By the way, if you are ever in France with a car and pass a sign for a Troc’Plantes, stop and see!  Technically, it is a plant-swap system, but most Troc’Plantes also sell rooted cuttings and baby plants for pennies.

So, having done all of that, and found new homes for my 20 good sized plants, I found that four hours had passed. Good heavens.

But the thing is, Libertia grandiflora is a jolly good plant. Looking a  bit like an iris on a diet, slimmer, more arching leaves, in May, it goes Japanese, and produces these simply gorgeous sprays of creamy-white flowers.  The rest of the year you are back to the ‘iris on a diet’ look, but it takes all weathers and stays green- making a good, 0.75cm high clump, that looks quite architectural in winter.  It was also one of my first successes from seed, and so I am very sentimentally attached to it.  It took several years for the tiny plants to mature their rhizomes enough to flower, so flowers will take a hit this year with my saw-style division- but the plants will be healthier without all the decaying stuff in the middle, and so I will wait.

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Libertia grandiflora close-up, Tostat, May 2017

Many books say, as this is a New Zealand native, that it needs moist soil.  I think it is much more adaptable than that, as I have now got it planted in varying degrees of moisture from bone-dry (where it copes by being smaller and producing fewer flowers) to semi-shade and moist- it has not given up anywhere in my garden. It has handled cold down to -10C with ease, so is not as tender as some say, but I agree winter wet is not good, though probably won’t kill it.  From seed it grows easily, though the seedlings are very tiny, they are tough.  I got my seed from Special Plants, a fabulous nursery with seed by post, run by the brilliant Derry Watkins.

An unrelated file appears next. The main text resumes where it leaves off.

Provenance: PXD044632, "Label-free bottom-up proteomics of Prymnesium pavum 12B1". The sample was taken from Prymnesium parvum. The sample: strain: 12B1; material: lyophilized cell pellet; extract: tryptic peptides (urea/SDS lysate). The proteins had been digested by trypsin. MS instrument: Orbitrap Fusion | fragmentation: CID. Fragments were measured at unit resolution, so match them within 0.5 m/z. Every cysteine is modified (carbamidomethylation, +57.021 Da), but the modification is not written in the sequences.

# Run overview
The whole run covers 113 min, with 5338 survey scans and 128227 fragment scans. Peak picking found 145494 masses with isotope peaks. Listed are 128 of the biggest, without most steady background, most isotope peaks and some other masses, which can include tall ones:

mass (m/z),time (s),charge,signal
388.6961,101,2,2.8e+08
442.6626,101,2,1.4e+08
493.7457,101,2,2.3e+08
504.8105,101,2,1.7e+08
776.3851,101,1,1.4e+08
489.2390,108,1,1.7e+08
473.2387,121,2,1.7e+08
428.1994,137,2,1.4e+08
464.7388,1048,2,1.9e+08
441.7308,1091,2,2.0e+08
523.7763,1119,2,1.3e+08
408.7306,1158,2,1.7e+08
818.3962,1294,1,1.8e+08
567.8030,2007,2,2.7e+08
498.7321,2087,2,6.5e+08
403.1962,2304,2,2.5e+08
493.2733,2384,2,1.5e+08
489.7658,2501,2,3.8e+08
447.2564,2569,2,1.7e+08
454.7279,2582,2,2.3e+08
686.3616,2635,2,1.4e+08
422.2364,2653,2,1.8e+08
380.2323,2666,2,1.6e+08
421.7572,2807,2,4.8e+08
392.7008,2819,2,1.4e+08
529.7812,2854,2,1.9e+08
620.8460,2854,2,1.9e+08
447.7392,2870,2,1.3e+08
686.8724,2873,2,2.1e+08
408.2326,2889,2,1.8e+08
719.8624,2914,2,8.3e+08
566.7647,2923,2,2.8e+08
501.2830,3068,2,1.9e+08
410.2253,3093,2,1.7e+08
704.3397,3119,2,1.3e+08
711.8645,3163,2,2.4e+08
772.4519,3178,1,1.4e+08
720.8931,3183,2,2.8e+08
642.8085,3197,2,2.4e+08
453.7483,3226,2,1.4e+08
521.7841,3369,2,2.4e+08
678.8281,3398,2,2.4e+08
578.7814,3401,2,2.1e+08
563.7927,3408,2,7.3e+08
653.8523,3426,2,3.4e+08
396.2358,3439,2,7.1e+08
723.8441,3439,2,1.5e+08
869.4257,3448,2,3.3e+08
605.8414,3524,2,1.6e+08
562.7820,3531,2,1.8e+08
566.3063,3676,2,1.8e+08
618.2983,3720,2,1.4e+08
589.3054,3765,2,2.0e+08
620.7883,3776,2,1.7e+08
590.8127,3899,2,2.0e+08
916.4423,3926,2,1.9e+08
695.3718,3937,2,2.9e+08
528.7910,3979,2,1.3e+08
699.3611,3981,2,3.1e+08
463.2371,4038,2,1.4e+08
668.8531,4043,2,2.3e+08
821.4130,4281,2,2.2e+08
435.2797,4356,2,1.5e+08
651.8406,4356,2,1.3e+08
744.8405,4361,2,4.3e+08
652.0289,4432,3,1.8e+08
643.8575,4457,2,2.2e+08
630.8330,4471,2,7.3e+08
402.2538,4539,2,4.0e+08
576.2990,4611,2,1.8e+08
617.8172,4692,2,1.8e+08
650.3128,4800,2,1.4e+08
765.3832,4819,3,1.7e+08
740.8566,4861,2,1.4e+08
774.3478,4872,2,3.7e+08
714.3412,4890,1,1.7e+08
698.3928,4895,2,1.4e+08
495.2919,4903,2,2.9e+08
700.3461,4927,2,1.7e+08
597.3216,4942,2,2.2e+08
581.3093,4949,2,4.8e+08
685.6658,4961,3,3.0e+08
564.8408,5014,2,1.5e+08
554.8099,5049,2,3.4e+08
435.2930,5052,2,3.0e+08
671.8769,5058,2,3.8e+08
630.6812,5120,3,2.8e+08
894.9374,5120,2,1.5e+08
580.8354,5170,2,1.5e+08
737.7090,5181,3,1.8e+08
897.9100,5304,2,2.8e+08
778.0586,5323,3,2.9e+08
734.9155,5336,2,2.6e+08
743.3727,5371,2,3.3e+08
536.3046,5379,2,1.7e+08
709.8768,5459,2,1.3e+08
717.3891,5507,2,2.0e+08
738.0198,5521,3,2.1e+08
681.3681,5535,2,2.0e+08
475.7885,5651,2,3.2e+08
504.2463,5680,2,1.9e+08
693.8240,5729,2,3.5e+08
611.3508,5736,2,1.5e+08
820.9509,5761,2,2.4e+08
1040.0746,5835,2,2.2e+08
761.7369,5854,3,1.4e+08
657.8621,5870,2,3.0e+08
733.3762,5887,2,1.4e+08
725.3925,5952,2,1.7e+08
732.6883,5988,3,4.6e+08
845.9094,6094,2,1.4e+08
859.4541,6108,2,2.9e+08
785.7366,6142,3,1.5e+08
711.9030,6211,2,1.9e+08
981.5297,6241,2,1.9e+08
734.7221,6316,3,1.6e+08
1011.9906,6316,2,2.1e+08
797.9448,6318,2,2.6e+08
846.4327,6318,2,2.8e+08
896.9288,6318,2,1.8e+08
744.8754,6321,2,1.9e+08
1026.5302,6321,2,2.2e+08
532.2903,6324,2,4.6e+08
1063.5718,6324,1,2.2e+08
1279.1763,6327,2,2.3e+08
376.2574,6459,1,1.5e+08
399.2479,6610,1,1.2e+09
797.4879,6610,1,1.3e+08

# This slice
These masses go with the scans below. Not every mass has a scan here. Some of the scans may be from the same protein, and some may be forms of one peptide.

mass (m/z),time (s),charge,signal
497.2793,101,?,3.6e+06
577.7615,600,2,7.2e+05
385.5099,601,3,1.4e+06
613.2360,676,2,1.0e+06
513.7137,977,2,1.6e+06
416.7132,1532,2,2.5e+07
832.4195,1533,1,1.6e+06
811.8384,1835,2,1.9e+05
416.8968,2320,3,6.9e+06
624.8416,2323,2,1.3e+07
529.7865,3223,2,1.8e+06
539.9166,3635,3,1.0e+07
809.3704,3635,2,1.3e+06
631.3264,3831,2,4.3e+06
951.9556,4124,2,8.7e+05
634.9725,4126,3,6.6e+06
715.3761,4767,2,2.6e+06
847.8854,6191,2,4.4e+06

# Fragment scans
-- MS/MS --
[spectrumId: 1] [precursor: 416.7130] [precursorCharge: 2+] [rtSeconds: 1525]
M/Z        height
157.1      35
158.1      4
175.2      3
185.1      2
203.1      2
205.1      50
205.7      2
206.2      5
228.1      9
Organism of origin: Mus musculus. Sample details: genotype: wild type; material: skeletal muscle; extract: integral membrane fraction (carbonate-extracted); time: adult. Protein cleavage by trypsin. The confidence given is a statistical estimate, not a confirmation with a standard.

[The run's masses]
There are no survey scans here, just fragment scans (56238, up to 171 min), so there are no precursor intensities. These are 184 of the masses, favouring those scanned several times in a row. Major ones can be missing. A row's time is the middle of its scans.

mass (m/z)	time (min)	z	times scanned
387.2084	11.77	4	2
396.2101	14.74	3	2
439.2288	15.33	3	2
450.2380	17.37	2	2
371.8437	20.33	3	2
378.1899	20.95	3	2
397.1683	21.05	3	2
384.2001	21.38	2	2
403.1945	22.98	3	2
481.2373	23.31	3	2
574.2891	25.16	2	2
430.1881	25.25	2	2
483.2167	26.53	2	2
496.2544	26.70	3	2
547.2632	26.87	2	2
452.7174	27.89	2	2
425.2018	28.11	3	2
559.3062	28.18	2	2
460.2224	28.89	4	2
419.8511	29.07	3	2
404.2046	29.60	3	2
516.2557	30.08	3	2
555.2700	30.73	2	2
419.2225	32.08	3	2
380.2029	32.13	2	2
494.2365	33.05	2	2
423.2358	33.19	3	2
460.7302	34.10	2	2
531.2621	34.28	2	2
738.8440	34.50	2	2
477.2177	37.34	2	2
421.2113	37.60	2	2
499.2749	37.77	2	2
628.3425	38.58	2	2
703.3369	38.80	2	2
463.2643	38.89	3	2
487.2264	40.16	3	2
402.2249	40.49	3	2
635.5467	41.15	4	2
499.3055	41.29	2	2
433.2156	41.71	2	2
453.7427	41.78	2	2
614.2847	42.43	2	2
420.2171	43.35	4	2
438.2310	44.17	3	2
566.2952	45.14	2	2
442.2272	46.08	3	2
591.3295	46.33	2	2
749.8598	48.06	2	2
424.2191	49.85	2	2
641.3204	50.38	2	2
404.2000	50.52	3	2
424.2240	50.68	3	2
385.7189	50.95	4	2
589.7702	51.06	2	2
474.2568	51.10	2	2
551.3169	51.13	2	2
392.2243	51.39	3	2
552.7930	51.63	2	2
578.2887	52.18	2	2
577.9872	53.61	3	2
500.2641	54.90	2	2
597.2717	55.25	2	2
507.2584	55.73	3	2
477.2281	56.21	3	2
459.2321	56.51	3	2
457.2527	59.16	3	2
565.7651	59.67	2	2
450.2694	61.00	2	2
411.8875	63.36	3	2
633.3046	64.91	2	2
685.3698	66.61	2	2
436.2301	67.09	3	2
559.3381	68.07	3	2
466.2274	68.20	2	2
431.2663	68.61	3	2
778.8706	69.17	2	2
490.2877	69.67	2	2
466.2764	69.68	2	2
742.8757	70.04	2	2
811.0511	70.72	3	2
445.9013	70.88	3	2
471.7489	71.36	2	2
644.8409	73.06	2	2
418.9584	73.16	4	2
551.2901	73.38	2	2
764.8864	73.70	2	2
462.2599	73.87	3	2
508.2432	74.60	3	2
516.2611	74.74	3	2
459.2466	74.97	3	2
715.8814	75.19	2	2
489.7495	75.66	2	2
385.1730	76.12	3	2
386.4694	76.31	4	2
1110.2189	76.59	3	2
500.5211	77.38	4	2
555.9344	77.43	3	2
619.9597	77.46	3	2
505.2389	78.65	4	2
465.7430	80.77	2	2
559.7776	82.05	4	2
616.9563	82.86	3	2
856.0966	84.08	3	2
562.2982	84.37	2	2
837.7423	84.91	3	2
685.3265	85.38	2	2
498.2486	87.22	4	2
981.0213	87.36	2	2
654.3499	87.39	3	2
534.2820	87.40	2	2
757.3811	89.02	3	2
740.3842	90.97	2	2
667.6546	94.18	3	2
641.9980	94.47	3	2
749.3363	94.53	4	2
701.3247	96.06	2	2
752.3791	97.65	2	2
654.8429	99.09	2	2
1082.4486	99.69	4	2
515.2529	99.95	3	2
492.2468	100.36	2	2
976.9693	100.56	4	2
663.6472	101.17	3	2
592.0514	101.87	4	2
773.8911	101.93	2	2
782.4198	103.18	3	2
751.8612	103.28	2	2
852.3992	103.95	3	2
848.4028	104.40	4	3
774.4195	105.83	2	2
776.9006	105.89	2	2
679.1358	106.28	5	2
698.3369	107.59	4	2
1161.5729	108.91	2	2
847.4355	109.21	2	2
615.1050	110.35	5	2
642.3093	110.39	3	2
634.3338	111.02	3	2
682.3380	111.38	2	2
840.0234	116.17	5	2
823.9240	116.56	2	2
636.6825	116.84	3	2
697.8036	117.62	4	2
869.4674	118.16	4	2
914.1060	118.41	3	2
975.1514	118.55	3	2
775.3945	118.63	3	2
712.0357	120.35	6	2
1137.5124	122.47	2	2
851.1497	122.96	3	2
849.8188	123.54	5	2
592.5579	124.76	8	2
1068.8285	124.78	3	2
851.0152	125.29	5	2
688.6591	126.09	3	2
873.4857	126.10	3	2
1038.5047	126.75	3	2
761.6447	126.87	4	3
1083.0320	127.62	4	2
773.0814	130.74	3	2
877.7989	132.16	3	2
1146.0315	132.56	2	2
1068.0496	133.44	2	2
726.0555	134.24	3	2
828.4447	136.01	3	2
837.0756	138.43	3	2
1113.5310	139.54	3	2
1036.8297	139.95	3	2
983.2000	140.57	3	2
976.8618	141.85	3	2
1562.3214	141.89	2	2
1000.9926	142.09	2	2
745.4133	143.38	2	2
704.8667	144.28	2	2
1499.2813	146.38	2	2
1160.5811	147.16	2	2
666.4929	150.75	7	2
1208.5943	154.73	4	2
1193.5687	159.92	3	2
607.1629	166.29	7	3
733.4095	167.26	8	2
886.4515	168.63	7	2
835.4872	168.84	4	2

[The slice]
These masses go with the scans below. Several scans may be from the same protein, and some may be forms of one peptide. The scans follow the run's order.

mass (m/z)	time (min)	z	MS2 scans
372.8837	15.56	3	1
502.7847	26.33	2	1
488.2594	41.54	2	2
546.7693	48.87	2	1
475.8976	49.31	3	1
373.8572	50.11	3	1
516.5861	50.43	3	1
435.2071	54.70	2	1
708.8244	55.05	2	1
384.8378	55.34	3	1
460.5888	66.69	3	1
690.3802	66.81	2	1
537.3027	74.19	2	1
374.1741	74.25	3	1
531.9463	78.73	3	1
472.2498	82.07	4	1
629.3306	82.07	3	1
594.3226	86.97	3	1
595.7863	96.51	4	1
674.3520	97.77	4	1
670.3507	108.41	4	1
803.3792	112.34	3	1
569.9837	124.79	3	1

There is a second clump, possibly even bigger than this one, so it may be on the cards for tomorrow…

Siberia arrives…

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Anemone x fulgens Multipetala, Tostat, February 2018

We got back from our trip to Madrid and London on Saturday in sunshine and just a little warmth.  Spirits were utterly lifted and the dog very puzzled, by the screams of joy as Scotland took the Calcutta Cup- a lot of Queen-type air punching accompanied the screaming from our sitting room.  You must allow me this weakness.  I am not a fan of nationalist politics, which, in general does not end well as history tells us.  But I am just thrilled when small countries bite back.  And Scotland deserved it in every way.  My Dad would have loved it.

Meantime, Siberia was advancing…last night temperatures reached about -8C, and those parts of the garden not touched by the bright sunshine today are in a permafrost lockdown.  But those hardy perennials can take it.  The Anemone, which was a new and expensive purchase as three small corms early last Spring is sporting three flowers today, all of which were decked at first but have popped back up as their stems thaw out.  The only bulb from the winter planting in a shallow bowl of Iris unguicularis ‘Mary Barnard’ to have flowered yesterday, has remained utterly unfazed.